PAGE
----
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Evaluation of coronary artery disease in congenital heart disease and pediatrics utilizing adenosine stress perfusion

Introduction

The diagnosis of CAD utilizing adenosine stress perfusion is well described in adults. CAD in children is rare but can occur in the setting of congenital and acquired heart disease. Adults with CHD, a growing patient population, are at risk for CAD. A review of the medical literature revealed one previous study involving 4 patients in which adenosine stress perfusion was used for evaluating CAD in these populations.

Purpose

To evaluate the safety and feasibility of adenosine stress perfusion in the assessment of coronary artery disease (CAD) in congenital heart disease (CHD) and pediatrics.

Methods

A retrospective chart review was performed on consecutive patients with a diagnosis of CHD or age < 18yo in which adenosine stress perfusion was attempted. SSFP cine and delayed enhancement CMR (DE-CMR) were performed in a standard manner. Adenosine stress perfusion was performed with the administration of 140ug/kg/min of adenosine for 2-4 minutes and 0.1mmol/kg of gadolinium using a standard adult protocol. Patients with abnormal DE-CMR in a pattern consistent with coronary artery distribution were considered to have myocardial infarction (MI). A stress perfusion defect larger than the infarct on DE-CMR was indicative of inducible ischemia.

Results

32 studies were attempted in 30 patients (mean 31 years, 12 < 18 years). 97% of the studies were completed safely and with images of diagnostic quality. Stress perfusion was discontinued in a patient with Ebstein’s anomaly and atrial flutter who had increased ventricular rates with adenosine. General anesthesia was used in 3 studies. Diagnoses and symptoms are listed in Tables 1 and 2. 35% of studies had evidence of CAD. 26% had DE-CMR evidence of MI. 16% had evidence of inducible ischemia on stress perfusion. 8 patients had a cardiac catheterization, and there was agreement with CMR in 6. A patient with repaired anomalous right coronary artery from the pulmonary artery had abnormal stress perfusion but normal catheterization. A patient with repaired anomalous left coronary artery from the pulmonary artery had a CMR in the post-operative period with evidence of infarct and inducible ischemia but no stenosis on catheterization. A CMR result negative for CAD resulted in no further workup in 18/20 (90%). A finding of CAD on CMR resulted in continued workup or intervention in 9/11 (82%).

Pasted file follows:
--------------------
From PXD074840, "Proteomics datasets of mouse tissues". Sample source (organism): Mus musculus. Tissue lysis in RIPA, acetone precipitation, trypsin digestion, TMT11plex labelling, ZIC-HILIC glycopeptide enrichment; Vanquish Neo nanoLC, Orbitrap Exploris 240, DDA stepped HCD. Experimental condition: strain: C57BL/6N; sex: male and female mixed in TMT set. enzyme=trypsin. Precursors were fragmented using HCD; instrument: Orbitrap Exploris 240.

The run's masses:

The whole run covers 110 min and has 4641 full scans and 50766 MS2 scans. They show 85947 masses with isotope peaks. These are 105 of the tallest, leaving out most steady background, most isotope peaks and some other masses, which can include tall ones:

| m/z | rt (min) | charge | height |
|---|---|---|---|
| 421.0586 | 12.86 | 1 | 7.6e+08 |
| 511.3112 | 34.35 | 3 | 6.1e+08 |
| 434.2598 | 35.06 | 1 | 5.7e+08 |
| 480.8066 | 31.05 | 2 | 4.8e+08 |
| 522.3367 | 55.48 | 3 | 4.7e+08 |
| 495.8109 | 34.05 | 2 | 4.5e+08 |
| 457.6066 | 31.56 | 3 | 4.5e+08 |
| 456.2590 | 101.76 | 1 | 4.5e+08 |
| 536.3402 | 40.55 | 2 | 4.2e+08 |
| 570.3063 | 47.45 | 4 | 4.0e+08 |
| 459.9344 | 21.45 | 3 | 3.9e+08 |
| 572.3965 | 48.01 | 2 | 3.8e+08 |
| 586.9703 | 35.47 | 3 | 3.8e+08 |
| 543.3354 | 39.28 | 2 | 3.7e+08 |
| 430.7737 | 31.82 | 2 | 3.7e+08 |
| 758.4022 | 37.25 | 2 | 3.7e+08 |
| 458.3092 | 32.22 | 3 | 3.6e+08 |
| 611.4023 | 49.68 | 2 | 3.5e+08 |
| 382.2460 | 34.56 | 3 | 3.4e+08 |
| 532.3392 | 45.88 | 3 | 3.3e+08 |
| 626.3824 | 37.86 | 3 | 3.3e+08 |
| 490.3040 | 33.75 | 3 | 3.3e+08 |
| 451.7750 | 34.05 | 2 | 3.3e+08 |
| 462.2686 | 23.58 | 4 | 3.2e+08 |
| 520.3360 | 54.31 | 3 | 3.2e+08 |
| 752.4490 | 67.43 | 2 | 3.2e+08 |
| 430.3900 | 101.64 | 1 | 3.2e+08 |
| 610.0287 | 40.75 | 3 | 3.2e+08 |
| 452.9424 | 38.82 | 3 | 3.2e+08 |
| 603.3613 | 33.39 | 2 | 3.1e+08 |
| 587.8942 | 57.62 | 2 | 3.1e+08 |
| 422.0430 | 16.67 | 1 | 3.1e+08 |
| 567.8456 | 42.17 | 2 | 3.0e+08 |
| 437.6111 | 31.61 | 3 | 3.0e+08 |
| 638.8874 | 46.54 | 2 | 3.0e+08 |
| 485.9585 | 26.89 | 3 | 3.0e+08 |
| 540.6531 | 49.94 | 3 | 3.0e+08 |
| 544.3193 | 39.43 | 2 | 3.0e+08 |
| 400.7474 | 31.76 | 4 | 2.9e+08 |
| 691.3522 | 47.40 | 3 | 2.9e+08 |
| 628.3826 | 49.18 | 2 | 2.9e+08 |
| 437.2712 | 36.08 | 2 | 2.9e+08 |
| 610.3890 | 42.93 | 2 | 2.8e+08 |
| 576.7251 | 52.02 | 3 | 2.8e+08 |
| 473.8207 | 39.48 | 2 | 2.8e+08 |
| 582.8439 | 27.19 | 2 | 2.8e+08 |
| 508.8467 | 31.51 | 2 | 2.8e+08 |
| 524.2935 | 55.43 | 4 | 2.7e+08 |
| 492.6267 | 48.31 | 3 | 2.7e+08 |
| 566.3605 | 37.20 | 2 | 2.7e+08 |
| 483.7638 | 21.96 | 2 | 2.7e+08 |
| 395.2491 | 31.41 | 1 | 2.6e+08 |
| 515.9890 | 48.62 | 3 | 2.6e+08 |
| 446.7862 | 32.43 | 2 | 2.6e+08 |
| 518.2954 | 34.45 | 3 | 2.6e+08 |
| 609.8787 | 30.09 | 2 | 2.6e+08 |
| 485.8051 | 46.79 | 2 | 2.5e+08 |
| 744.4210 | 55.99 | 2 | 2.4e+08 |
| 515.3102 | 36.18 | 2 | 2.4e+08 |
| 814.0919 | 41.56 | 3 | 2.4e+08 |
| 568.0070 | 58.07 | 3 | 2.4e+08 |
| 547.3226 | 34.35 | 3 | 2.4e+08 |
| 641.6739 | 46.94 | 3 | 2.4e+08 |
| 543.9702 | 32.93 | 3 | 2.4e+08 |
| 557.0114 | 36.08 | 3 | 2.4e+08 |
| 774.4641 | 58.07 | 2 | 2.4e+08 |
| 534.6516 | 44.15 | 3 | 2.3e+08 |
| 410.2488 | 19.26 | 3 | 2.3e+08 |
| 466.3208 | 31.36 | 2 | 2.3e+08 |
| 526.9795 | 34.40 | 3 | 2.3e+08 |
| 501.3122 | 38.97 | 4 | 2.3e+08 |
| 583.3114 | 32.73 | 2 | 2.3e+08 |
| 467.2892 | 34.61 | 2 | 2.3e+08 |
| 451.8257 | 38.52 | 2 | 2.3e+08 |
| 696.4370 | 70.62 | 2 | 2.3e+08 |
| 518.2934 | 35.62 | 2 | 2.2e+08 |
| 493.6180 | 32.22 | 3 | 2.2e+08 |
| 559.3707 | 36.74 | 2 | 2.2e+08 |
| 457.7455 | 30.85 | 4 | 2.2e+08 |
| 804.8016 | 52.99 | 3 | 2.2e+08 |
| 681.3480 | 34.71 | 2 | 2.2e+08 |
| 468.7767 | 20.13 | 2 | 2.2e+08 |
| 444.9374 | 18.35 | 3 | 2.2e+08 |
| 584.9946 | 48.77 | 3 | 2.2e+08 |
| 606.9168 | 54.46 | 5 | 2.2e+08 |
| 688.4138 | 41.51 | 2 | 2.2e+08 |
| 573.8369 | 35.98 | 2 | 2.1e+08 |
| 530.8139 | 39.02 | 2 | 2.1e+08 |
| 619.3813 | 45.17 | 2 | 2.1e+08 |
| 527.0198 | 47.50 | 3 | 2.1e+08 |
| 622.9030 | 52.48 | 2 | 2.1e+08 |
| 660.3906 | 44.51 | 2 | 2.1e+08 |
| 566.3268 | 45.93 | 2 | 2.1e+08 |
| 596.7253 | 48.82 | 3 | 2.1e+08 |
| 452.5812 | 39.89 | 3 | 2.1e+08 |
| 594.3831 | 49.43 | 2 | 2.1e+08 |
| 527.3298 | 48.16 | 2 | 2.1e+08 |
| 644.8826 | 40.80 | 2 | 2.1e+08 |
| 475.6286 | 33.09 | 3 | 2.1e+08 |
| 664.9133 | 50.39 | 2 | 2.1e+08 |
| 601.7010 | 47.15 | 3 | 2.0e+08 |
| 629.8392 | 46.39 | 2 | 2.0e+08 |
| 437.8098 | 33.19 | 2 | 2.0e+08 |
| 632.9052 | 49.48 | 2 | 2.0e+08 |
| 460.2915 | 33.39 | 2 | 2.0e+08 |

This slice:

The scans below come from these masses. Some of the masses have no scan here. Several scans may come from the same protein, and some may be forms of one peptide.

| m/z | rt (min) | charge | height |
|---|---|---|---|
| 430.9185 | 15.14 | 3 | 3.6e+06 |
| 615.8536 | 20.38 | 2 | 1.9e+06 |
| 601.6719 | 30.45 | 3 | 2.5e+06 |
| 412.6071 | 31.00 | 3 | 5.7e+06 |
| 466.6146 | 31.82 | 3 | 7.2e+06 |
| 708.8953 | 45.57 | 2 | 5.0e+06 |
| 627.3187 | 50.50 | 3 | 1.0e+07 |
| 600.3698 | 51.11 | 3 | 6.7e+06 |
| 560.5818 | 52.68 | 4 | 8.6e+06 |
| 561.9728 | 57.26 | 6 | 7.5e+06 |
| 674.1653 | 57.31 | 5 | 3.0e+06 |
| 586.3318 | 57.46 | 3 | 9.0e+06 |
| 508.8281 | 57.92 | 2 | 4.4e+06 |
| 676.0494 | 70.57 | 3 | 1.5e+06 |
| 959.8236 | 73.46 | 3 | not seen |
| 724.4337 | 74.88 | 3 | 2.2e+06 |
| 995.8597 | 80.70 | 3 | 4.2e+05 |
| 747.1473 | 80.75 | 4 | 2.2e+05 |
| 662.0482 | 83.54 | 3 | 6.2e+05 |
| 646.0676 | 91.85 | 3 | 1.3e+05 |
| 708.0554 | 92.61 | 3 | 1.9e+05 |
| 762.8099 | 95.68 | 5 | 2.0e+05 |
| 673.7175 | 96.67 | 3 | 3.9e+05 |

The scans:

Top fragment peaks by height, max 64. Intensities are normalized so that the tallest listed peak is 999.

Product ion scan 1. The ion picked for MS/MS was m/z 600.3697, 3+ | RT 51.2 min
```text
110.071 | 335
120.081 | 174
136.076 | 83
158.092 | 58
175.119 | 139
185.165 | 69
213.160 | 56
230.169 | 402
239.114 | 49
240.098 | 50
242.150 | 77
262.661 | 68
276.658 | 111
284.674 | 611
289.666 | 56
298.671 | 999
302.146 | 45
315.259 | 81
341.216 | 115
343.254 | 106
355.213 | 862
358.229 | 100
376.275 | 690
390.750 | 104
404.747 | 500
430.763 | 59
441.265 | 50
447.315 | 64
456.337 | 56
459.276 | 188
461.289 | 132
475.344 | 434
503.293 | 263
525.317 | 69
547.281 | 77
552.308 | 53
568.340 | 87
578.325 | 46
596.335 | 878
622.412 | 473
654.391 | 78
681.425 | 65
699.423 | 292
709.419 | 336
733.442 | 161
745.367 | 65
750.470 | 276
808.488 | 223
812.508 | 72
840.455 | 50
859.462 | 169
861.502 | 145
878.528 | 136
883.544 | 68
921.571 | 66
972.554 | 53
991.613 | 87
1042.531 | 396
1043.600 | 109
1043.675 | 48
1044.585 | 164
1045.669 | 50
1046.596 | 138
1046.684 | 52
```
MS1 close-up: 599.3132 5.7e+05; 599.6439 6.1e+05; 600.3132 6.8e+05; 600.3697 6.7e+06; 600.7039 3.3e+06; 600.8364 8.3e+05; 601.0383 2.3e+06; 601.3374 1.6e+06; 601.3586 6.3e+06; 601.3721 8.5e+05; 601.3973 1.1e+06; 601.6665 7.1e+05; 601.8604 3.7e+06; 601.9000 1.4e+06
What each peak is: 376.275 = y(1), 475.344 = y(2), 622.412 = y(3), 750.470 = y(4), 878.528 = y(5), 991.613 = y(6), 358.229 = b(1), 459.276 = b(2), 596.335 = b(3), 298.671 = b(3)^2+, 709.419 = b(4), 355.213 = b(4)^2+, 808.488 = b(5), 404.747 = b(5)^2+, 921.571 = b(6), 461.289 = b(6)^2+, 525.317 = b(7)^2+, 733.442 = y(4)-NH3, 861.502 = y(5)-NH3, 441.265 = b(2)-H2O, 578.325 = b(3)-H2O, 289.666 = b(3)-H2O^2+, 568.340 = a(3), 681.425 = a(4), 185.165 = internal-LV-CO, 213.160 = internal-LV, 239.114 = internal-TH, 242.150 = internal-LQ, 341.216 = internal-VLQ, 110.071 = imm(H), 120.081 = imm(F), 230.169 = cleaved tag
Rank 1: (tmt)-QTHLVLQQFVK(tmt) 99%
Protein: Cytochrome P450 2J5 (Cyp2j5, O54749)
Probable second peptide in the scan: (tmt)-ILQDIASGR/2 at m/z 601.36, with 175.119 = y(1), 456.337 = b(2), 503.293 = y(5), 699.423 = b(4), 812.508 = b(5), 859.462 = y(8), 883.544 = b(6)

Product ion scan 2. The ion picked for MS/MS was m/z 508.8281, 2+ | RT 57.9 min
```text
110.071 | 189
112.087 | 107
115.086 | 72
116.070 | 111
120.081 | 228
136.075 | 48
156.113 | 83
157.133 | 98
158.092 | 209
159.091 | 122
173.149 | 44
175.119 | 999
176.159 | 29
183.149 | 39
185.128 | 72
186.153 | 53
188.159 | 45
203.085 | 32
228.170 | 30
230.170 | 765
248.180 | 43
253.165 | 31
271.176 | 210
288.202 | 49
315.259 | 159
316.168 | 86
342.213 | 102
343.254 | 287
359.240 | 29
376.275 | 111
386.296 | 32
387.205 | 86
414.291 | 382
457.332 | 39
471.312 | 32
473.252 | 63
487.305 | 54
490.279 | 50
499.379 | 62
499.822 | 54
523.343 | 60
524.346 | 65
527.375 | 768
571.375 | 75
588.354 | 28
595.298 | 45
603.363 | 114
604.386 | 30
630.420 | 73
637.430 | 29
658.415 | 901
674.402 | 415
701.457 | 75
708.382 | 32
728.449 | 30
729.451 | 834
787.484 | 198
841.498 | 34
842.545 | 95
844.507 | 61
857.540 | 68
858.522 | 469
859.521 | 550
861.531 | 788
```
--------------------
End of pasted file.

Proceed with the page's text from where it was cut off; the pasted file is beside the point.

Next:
Table 1 Diagnoses
Table 2 Presenting Symptom

Conclusion

CMR with adenosine stress perfusion can be safely performed in CHD and pediatrics. CMR can be used to evaluate CAD and influence outcomes in these populations.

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Correspondence to Michael J Campbell.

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This article is published under license to BioMed Central Ltd. This is an open access article distributed under the terms of the Creative Commons Attribution License (http://creativecommons.org/licenses/by/2.0), which permits unrestricted use, distribution, and reproduction in any medium, provided the original work is properly cited.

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Campbell, M.J., Barker, P.C., Bailliard, F. et al. Evaluation of coronary artery disease in congenital heart disease and pediatrics utilizing adenosine stress perfusion. J Cardiovasc Magn Reson 13, P200 (2011). https://doi.org/10.1186/1532-429X-13-S1-P200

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Keywords

  • Coronary Artery Disease
  • Congenital Heart Disease
  • Atrial Flutter
  • Left Coronary Artery
  • Stress Perfusion